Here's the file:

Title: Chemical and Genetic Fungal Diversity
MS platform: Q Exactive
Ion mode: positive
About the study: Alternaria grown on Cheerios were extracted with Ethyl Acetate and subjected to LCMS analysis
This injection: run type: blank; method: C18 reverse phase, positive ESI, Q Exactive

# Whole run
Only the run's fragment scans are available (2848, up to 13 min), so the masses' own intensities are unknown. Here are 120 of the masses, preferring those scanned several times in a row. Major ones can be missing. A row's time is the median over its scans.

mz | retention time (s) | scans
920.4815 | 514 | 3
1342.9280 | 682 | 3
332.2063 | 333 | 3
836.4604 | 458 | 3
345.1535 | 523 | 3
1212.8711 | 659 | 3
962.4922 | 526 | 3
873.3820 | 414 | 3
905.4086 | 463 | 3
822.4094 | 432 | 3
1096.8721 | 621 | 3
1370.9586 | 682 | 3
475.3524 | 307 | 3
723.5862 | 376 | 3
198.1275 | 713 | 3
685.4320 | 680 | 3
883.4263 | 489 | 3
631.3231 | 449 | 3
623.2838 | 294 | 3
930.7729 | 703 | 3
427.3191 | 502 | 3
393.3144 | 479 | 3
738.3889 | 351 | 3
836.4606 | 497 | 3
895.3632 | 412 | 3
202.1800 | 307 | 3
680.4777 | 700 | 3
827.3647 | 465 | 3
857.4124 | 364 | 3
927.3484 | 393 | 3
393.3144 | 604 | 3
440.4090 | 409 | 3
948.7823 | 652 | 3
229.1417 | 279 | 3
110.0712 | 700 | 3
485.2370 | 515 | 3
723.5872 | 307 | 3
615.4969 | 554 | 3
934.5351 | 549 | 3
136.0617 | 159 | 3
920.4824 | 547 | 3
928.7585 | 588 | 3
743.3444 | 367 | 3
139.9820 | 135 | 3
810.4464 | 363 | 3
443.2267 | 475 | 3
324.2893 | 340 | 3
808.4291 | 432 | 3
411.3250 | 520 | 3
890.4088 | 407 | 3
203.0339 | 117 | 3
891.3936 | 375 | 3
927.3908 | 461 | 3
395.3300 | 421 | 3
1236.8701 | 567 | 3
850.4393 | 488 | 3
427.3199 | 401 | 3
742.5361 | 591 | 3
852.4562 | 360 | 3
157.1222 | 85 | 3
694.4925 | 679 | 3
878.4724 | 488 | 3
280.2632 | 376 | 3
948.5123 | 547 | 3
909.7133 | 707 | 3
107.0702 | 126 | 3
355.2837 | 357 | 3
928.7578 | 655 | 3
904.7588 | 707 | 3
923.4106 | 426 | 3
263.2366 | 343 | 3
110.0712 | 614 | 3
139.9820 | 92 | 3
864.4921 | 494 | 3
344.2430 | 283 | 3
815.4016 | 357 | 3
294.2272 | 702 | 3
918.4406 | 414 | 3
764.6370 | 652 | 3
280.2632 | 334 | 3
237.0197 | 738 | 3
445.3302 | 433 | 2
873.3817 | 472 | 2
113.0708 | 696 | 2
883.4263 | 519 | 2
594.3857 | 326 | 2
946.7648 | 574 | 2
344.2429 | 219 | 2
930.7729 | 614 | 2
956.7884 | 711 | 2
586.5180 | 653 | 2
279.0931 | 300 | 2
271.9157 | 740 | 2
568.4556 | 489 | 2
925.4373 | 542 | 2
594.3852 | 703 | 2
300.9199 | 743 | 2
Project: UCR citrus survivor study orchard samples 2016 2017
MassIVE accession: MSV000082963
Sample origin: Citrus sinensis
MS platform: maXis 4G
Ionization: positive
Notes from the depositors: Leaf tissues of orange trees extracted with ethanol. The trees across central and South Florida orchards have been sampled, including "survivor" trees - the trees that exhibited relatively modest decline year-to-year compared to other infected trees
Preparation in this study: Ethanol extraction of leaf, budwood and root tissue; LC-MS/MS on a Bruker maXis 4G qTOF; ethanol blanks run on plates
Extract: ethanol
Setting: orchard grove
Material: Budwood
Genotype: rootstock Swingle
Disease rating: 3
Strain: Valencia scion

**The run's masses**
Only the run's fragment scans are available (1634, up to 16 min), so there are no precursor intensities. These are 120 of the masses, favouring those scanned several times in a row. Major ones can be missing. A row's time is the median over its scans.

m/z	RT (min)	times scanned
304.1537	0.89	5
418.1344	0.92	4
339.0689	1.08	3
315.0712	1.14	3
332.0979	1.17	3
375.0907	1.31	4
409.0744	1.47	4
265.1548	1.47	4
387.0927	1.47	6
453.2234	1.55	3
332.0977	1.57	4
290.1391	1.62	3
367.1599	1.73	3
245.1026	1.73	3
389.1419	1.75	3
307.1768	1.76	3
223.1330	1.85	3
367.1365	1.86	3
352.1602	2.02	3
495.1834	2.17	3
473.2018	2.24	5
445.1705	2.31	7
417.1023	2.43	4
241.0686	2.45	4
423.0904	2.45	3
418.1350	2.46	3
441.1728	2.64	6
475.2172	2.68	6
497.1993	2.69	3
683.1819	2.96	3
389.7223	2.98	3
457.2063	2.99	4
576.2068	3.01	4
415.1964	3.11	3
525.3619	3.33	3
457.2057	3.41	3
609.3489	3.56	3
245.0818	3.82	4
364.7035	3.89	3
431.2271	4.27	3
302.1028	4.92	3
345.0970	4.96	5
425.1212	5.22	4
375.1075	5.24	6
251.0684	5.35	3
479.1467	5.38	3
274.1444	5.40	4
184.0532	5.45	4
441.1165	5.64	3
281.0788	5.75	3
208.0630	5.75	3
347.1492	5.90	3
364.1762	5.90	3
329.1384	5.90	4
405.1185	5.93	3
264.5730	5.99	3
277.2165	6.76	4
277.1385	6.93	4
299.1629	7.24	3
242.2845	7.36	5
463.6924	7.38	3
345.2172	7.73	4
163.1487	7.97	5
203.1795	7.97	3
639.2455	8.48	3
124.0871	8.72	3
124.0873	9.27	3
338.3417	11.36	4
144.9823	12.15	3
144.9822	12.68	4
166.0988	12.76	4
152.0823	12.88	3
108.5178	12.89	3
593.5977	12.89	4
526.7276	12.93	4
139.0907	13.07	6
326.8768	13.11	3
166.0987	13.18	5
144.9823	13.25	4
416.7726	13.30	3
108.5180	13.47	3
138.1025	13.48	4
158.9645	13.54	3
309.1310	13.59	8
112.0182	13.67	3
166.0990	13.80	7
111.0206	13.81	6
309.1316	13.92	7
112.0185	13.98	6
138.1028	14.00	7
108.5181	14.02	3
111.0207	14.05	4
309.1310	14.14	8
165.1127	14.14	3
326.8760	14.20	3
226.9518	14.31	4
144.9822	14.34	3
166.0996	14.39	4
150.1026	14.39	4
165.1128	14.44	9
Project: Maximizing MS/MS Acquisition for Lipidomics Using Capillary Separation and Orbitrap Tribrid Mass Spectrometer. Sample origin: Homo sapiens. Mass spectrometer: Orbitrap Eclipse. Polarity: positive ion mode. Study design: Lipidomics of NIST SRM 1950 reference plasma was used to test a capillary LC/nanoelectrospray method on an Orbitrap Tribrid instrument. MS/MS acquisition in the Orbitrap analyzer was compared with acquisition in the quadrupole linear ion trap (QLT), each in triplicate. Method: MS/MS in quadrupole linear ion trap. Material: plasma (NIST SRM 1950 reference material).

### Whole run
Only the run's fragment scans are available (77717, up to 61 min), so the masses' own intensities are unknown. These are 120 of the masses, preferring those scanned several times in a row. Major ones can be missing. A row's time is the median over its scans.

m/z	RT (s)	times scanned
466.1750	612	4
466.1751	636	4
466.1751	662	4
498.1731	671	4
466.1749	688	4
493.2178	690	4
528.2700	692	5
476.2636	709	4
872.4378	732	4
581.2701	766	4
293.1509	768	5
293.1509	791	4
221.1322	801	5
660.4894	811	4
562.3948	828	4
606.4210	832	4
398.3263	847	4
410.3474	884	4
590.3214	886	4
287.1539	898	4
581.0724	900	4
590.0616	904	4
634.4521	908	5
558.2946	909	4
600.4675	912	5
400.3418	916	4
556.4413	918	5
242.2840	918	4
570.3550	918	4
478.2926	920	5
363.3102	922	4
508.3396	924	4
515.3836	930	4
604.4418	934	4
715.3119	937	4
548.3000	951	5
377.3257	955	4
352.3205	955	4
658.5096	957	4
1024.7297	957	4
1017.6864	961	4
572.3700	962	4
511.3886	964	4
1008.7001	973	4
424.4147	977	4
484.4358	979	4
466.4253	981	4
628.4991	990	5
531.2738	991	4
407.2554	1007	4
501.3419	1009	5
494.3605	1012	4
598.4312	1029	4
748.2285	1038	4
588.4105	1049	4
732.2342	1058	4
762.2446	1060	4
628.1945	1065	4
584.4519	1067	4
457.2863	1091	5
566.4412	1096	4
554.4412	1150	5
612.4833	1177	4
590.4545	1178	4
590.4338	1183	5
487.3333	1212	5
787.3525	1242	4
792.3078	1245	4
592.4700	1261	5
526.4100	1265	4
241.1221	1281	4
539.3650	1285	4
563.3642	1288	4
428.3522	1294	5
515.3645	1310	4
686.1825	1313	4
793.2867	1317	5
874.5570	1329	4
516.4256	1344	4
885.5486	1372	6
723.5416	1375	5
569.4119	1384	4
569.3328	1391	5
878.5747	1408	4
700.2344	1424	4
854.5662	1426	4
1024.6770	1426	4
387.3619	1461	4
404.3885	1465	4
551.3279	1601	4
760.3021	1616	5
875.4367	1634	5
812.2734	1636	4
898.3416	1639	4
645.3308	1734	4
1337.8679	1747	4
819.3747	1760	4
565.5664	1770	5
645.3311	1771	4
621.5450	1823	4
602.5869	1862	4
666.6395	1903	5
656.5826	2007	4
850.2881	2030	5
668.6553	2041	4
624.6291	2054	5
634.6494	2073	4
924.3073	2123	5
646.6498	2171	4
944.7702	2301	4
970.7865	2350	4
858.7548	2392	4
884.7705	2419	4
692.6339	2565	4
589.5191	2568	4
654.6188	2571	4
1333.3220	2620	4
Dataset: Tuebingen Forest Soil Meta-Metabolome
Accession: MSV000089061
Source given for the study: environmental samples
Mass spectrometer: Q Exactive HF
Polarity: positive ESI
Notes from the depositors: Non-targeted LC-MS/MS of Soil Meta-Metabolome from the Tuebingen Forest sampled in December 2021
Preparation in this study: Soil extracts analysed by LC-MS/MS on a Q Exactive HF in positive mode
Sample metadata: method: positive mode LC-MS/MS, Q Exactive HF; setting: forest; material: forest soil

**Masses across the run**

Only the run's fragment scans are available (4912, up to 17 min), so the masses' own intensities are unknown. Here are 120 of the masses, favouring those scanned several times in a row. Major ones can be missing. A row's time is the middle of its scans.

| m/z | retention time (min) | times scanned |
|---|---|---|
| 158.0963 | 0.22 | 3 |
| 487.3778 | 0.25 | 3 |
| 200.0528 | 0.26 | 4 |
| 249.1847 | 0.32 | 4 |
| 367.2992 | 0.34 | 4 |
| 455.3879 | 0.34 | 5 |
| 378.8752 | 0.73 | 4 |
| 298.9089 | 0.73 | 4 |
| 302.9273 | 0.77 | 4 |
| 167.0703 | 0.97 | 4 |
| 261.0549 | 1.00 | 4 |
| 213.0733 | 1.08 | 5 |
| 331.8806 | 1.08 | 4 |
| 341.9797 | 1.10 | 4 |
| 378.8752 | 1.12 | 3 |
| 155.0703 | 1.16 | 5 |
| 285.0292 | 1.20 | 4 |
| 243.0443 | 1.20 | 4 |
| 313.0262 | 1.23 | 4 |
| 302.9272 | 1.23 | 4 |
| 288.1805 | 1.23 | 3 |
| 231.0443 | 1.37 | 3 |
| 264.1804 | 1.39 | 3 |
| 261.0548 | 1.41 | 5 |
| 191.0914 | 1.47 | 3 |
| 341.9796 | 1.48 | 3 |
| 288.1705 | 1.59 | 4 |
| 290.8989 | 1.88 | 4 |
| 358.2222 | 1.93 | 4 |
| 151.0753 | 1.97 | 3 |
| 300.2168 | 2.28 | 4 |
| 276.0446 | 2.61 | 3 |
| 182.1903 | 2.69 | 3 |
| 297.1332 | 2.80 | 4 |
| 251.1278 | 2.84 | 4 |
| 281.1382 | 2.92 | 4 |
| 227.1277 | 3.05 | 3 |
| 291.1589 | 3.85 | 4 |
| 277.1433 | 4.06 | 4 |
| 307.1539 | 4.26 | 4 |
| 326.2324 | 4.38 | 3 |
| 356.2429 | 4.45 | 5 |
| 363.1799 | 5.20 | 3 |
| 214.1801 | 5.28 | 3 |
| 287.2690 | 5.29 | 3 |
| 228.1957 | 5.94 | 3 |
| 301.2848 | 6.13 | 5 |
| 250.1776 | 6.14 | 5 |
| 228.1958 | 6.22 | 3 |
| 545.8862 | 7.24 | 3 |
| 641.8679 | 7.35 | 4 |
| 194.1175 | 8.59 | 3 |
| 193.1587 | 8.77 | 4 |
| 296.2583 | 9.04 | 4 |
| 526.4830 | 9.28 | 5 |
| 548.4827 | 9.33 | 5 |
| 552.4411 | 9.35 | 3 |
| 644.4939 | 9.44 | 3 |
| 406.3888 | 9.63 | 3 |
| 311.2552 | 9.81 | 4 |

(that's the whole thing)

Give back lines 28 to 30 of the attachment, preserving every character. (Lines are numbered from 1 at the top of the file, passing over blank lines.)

930.7729 | 703 | 3
427.3191 | 502 | 3
393.3144 | 479 | 3